What’s on your list of “firsts”?

Happy New Year! I’m not one for making resolutions anymore. It seemed to become this grade school-like exercise where the assignment is to list a bunch of your petty faults, along with a set of rules to follow to fix yourself. Oh, and if you’re not perfect by March then you fail! No thanks. I do love to reflect on my favorite adventures from the past year and look forward to all the new experiences and “firsts” to come in the next 365 days. There are roads to ride, places to visit, and people to meet for the first time. If riding your own motorcycle is on YOUR list of firsts, make this the year it happens!

I’ve mentioned the lady rider who inspired me to get my own motorcycle before, and with the I-can-do-anything-attitude my mom gifted me, I knew it would happen. But, where do you start? My advice to you is the same I received; take a motorcycle riding/safety course. Mine consisted of a classroom session on a Friday night, then a half day of training on the range Saturday and Sunday, with testing at the end. Passing the course, which met requirements established by the Motorcycle Safety Foundation, meant I didn’t have to take an additional driving test at the DMV. Also, there were discounts available from participating insurance companies after receiving a completion certificate. Since it’s been… a while since that weekend, I thought I’d check with friends who are, or were class instructors to see if the experience is still similar. Ruth was an instructor in Central Virginia and confirmed that the course is still much as I remembered it. Like me, she’d ridden as a passenger before riding a bike on her own. She explained how that transitioned into becoming a RiderCoach:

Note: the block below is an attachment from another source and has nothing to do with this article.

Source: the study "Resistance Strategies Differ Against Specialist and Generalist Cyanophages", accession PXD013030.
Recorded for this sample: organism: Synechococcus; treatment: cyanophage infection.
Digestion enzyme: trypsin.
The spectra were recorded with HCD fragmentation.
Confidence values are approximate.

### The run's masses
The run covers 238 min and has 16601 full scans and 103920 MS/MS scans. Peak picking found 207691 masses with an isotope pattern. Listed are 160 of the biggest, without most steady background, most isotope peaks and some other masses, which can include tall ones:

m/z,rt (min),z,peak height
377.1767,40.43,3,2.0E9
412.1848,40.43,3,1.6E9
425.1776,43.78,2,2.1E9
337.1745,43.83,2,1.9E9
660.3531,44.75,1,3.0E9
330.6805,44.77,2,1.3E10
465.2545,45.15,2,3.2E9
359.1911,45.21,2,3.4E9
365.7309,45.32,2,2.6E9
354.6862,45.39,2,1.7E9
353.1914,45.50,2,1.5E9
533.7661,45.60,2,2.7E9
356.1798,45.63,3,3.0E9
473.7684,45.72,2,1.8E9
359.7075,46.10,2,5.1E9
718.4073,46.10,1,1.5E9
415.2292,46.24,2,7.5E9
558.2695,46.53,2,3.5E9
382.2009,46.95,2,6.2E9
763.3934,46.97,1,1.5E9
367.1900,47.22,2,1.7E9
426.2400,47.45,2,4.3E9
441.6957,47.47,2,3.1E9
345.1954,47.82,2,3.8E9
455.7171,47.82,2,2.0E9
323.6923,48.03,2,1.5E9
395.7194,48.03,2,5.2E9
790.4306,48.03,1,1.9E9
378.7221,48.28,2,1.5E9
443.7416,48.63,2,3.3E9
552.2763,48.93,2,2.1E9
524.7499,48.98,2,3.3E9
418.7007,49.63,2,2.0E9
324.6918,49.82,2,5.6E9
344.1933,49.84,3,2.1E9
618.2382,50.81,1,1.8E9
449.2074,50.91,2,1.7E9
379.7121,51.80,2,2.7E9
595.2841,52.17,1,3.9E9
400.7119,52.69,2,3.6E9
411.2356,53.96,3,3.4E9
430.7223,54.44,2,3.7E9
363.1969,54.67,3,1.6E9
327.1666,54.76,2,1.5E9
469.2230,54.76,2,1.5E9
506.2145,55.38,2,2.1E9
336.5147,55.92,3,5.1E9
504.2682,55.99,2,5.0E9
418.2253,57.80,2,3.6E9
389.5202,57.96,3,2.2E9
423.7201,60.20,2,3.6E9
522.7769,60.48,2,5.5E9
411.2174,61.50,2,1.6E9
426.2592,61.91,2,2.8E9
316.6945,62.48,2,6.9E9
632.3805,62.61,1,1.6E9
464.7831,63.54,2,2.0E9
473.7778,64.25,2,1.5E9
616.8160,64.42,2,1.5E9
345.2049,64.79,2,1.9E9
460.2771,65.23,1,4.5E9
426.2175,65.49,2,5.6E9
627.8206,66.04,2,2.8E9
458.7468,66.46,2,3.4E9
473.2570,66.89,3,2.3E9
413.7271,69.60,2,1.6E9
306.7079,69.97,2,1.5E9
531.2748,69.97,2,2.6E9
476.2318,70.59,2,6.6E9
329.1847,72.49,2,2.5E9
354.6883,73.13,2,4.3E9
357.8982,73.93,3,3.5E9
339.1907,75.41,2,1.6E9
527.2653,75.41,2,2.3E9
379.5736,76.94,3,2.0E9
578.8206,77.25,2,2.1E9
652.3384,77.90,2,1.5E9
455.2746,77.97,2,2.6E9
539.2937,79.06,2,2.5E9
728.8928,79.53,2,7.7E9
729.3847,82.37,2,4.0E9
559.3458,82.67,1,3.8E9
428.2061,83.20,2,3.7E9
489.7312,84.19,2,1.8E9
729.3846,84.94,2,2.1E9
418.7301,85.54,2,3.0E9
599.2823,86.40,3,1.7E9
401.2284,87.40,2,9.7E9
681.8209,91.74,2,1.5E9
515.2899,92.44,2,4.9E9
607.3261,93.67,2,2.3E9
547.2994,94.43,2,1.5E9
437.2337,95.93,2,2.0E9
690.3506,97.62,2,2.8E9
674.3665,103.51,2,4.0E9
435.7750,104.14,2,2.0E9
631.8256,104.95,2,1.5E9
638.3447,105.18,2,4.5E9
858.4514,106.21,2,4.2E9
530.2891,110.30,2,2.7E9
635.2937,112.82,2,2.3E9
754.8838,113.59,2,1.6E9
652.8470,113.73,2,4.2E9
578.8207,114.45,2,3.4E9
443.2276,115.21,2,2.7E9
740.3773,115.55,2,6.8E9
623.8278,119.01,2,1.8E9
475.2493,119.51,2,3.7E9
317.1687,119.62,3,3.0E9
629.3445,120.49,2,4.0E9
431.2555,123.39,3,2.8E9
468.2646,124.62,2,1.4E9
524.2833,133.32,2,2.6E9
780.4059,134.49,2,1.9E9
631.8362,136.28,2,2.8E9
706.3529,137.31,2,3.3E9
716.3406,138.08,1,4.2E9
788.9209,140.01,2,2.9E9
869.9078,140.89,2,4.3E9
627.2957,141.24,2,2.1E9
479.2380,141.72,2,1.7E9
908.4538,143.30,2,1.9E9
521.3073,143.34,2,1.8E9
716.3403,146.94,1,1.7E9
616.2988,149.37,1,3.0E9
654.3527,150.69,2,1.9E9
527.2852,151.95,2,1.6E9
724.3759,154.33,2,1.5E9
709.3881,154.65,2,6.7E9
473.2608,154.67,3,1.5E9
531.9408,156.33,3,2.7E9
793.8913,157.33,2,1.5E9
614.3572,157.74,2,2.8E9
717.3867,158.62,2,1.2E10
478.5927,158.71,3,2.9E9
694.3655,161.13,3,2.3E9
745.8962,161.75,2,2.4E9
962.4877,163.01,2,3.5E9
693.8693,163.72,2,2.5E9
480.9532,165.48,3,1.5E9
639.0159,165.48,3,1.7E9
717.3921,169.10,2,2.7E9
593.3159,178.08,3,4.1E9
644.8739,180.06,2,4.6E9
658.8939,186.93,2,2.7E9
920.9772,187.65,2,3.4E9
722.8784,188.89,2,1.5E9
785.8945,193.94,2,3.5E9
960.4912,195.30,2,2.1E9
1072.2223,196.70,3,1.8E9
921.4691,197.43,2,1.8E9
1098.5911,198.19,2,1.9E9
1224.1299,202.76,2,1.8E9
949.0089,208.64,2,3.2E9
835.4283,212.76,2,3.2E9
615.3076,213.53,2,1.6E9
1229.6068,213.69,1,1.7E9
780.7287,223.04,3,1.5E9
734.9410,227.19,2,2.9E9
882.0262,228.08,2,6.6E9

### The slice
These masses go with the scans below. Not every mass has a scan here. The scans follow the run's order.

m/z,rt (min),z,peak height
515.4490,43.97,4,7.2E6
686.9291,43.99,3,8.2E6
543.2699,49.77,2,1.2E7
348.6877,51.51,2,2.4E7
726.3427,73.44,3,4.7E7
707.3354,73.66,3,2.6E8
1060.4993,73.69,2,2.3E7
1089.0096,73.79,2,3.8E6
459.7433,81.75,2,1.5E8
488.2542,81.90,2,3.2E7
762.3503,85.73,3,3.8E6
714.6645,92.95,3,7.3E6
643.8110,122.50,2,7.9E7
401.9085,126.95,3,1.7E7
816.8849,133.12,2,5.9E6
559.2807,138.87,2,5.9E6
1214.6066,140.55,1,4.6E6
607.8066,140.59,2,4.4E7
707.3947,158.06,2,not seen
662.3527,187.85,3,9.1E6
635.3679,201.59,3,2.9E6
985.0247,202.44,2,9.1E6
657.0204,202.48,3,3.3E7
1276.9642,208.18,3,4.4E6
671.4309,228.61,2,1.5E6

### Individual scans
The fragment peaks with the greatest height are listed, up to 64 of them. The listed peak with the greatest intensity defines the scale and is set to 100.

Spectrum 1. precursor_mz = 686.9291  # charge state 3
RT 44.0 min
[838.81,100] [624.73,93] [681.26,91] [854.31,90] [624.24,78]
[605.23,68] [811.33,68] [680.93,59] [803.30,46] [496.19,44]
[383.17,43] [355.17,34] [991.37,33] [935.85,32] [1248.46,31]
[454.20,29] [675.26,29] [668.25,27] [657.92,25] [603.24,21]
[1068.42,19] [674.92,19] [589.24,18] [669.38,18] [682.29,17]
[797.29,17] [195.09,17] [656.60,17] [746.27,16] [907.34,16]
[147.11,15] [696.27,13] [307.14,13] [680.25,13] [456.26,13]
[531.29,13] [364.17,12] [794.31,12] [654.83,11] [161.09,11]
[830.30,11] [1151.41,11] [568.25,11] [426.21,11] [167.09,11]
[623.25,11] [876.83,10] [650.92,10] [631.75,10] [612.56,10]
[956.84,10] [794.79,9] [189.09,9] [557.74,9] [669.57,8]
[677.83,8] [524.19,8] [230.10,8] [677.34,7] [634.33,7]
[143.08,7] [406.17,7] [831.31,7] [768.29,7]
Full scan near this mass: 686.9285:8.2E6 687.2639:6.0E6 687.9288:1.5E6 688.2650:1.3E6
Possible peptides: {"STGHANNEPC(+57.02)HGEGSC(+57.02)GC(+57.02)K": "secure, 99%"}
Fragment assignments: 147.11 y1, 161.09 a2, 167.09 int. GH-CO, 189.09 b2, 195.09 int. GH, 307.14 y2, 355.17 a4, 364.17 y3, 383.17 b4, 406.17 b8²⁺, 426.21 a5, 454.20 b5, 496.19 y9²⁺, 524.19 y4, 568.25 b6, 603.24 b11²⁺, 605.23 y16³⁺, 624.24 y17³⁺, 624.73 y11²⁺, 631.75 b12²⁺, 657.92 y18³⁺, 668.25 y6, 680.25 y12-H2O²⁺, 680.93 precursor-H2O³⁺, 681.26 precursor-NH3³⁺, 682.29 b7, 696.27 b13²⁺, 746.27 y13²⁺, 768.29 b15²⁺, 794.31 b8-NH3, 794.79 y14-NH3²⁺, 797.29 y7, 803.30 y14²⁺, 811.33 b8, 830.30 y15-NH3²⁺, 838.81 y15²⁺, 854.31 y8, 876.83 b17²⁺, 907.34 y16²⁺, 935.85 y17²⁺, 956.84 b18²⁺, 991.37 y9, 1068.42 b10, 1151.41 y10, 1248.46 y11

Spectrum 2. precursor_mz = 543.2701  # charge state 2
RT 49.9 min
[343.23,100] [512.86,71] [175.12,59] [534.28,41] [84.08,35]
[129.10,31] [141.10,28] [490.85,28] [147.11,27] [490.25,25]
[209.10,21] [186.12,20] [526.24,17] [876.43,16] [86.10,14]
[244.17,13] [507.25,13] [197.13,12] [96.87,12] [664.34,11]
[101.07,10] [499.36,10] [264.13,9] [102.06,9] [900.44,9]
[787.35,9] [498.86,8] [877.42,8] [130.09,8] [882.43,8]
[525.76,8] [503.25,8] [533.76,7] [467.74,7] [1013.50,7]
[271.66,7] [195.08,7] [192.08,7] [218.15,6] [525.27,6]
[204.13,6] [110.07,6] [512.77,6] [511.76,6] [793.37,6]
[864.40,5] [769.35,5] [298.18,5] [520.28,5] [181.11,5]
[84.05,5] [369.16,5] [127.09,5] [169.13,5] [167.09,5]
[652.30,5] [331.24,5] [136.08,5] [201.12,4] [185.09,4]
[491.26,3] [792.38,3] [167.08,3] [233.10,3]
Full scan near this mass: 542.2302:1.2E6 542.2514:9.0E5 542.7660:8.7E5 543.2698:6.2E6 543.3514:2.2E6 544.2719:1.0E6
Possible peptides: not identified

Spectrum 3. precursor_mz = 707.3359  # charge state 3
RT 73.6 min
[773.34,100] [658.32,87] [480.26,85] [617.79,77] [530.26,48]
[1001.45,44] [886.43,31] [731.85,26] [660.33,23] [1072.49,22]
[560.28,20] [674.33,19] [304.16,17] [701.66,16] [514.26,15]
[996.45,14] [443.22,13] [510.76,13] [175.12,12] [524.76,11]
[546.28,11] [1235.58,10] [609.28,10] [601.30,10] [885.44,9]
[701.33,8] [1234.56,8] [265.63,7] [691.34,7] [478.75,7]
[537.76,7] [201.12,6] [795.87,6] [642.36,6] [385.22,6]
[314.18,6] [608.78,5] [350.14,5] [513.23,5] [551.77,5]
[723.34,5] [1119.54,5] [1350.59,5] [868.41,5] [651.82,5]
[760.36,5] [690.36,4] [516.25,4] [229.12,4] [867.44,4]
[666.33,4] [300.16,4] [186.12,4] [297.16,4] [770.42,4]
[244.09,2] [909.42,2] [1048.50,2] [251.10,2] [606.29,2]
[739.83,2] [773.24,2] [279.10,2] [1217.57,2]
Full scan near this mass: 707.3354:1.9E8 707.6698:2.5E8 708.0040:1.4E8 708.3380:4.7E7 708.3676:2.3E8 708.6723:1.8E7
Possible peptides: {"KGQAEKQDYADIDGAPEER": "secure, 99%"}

I dated guys with motorcycles in my teens and rode as a passenger, but hadn’t operated a motorcycle until 1998, when I took the Basic Rider Course (BRC) in Charlottesville, VA.  A couple of years after taking the course, I got a job working in the Albemarle County Public Schools’ Community Education Department.  The Basic Rider Course was one of the classes offered through Community Ed.  I learned more about what a great service the DMV-sponsored course provided the public by the positive feedback from students.  Most raved about the course, the RiderCoaches, and what a great experience they had.  By 2007, I had enough riding experience and decided I wanted a better understanding of the course we offered, so I took the Motorcycle Instructor course through the DMV.  It was intense; a couple of very stressful weekends of studying, gaining and practicing skills that would assist students to safely operate a motorcycle.  I was the only woman in that group of 15 men to become a certified RiderCoach.

Coach Rod is still an instructor through this program and was inspired by Ruth to take a class and then go on to be certified as a RiderCoach right along with her:

My inspiration to become a rider coach started at the picnic table of my best friend’s bike shop. Several of my riding friends were talking about taking the basic rider course. It was a safety class I guessed but had NEVER heard of such thing and didn’t know it existed. They asked if I had taken the course and I was like NO, I’ve been riding 30 plus years, never been down what have I got to learn? They had ALL taken it and said you might be surprised at what you will learn. Ruth was one of those riders and she convinced me to take the class. It was a gorgeous September day on day one and it went well. It poured buckets on day 2 and was cold and miserable! What I learned about myself as a rider was amazing. I was a lazy braker, (usually just the rear and the front if needed), my cornering was marginal. There was just a lot I was not doing properly. After 2 days I was a better rider than I had been my entire life. At that moment I knew I wanted to teach this class. It was fun, exciting and it just might save a life.